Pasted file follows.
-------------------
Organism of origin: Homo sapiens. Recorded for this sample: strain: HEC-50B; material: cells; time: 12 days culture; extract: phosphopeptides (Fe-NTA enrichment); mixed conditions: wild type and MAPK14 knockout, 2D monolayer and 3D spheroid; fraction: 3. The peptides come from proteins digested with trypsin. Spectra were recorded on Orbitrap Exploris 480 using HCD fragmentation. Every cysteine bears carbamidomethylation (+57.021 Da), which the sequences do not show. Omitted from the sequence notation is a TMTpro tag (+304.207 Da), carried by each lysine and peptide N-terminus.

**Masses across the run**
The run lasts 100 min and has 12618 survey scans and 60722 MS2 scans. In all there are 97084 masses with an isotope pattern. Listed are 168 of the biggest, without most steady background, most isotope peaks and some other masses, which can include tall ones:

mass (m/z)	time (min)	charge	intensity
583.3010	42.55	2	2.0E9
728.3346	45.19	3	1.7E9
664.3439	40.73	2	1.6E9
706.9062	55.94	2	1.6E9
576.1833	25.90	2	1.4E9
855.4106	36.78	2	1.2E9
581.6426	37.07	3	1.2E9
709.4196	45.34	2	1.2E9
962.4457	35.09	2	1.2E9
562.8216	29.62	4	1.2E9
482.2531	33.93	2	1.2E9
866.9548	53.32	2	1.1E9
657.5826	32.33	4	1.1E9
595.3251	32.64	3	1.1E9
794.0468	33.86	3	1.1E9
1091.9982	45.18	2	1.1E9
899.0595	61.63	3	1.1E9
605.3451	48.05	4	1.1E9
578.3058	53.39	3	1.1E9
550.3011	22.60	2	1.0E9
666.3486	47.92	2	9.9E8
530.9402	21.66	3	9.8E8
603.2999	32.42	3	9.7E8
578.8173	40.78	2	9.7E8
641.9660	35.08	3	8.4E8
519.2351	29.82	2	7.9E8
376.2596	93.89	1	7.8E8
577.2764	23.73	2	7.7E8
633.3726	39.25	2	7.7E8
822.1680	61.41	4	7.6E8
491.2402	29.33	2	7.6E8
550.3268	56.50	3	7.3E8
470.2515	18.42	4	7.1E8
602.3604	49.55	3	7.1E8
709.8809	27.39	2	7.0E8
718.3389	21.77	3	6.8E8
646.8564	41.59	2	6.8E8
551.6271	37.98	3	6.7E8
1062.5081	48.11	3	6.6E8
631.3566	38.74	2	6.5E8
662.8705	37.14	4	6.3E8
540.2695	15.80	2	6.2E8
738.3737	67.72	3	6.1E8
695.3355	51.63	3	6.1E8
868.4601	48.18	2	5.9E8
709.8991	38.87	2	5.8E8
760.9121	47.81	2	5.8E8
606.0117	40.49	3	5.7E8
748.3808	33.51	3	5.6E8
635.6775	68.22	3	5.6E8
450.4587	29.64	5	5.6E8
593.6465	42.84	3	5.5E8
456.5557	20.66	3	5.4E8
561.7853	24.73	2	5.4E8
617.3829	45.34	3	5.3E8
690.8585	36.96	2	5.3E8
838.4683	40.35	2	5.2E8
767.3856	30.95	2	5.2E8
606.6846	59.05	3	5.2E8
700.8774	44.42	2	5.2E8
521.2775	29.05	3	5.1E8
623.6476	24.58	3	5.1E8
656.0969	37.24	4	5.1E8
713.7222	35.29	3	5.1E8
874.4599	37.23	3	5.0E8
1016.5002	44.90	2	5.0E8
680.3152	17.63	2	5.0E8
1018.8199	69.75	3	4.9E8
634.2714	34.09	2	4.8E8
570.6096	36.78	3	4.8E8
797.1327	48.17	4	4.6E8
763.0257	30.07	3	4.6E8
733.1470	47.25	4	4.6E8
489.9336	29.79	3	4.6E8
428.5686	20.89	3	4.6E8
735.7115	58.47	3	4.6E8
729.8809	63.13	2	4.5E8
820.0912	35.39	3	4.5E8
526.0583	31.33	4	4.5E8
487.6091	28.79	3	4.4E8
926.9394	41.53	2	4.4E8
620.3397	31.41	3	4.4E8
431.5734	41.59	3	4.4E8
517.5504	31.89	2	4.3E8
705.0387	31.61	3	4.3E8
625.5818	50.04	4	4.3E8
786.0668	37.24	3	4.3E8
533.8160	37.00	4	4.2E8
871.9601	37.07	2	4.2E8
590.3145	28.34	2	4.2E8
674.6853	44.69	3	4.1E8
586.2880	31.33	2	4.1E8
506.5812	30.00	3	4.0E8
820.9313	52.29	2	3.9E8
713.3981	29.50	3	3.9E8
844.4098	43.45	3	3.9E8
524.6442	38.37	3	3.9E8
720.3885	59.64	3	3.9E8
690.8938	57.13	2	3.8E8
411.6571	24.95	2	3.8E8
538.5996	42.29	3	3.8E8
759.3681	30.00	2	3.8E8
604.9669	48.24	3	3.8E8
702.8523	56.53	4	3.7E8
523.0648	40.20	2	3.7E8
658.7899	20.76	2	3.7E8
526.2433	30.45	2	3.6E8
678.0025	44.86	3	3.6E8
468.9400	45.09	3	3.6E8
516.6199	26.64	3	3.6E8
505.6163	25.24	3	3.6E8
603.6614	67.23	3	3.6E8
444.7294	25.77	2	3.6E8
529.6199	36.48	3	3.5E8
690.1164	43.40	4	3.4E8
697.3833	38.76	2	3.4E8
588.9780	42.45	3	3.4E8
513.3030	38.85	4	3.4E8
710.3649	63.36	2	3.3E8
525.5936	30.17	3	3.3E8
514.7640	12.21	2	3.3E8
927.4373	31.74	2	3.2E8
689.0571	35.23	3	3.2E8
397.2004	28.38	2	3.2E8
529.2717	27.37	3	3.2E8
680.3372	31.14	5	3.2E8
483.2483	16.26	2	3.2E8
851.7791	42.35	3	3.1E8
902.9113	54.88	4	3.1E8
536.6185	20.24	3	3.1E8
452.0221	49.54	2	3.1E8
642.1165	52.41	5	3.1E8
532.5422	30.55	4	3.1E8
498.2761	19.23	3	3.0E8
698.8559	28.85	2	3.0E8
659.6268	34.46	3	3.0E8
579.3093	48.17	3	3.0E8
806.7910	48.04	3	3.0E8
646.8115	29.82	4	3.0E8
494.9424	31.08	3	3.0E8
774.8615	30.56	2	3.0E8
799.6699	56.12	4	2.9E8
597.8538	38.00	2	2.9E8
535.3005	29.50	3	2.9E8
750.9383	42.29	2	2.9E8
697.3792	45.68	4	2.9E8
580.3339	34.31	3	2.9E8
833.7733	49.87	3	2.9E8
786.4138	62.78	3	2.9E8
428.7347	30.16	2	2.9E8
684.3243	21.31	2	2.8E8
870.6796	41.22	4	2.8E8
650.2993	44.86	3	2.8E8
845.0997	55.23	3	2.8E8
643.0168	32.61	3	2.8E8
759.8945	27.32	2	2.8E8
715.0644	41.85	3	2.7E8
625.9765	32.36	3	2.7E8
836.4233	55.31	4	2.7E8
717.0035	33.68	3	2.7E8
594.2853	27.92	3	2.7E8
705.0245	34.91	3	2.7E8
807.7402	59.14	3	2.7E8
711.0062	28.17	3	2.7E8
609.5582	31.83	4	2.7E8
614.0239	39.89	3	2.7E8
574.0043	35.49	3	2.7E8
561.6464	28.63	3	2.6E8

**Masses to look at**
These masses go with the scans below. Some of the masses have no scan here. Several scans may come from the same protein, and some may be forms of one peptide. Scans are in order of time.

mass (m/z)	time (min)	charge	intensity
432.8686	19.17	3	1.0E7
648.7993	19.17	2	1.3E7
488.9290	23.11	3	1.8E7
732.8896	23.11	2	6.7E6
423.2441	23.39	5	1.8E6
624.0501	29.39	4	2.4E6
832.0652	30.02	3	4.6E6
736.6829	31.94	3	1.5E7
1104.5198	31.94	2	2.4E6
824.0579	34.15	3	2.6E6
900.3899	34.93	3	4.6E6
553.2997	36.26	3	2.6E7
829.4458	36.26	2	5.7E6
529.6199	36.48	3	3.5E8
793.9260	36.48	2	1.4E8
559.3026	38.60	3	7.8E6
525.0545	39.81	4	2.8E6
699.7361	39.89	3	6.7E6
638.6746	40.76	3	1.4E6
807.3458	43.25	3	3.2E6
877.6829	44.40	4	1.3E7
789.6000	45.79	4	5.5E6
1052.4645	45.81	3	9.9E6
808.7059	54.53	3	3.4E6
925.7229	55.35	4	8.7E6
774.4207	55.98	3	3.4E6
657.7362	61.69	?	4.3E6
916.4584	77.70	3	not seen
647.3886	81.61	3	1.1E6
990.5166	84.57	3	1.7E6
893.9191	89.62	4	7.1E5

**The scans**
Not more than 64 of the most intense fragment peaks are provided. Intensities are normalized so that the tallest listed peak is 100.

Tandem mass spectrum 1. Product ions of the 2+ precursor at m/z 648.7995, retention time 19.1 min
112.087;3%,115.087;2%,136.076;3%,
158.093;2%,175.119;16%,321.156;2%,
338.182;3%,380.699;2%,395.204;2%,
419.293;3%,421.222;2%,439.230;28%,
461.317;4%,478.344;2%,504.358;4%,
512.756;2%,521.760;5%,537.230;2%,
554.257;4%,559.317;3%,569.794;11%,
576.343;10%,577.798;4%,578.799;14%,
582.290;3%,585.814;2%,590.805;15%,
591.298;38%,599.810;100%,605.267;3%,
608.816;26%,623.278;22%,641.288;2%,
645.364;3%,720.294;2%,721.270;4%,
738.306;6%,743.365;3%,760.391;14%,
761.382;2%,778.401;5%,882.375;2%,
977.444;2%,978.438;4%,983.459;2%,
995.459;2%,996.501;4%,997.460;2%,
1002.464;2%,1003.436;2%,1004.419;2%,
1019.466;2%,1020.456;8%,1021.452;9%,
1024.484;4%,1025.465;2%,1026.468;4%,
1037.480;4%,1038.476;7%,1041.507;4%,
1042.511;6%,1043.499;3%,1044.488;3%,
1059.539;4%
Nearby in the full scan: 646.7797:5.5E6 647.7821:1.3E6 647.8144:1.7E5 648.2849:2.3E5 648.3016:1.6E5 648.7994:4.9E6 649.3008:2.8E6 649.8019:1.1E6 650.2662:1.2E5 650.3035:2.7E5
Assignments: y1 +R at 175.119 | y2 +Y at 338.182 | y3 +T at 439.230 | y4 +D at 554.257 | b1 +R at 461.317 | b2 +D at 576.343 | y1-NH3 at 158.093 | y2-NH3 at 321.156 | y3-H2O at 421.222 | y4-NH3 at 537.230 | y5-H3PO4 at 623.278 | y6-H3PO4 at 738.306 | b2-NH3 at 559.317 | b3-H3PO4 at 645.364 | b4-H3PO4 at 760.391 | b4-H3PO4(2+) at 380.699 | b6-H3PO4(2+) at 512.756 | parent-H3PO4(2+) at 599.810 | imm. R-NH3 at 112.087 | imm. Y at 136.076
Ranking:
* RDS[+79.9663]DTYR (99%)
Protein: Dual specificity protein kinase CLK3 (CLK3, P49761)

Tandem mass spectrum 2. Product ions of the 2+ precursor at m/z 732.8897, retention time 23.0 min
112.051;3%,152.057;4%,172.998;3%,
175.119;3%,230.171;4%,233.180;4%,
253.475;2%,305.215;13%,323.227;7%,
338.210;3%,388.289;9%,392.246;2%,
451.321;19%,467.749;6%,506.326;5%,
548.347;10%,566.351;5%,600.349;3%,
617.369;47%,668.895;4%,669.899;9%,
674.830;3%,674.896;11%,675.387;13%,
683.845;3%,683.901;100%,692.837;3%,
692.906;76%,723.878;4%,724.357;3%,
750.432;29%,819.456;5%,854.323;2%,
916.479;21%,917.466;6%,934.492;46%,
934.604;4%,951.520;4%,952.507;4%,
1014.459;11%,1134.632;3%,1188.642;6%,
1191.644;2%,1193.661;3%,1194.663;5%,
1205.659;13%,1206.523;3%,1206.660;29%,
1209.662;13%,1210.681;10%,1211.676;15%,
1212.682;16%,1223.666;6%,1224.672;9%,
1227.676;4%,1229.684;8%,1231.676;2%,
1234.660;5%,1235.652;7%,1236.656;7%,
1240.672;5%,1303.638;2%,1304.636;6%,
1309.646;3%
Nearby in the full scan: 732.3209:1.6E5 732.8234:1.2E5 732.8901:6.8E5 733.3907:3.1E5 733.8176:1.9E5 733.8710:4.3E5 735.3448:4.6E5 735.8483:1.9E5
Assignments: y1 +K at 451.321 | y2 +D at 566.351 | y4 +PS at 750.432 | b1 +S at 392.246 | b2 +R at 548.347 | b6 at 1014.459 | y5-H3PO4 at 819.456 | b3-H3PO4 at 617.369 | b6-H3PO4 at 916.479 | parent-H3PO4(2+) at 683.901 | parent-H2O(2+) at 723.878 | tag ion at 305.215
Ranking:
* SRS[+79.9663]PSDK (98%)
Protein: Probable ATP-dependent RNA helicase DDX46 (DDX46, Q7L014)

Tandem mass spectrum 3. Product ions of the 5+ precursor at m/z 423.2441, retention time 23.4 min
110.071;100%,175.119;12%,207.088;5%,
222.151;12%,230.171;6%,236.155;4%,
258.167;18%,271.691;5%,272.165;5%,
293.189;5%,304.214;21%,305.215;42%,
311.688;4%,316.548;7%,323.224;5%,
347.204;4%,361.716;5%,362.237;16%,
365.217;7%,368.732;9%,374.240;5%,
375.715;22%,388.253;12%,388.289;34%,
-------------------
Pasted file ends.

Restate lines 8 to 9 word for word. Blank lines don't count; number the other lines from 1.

706.9062	55.94	2	1.6E9
576.1833	25.90	2	1.4E9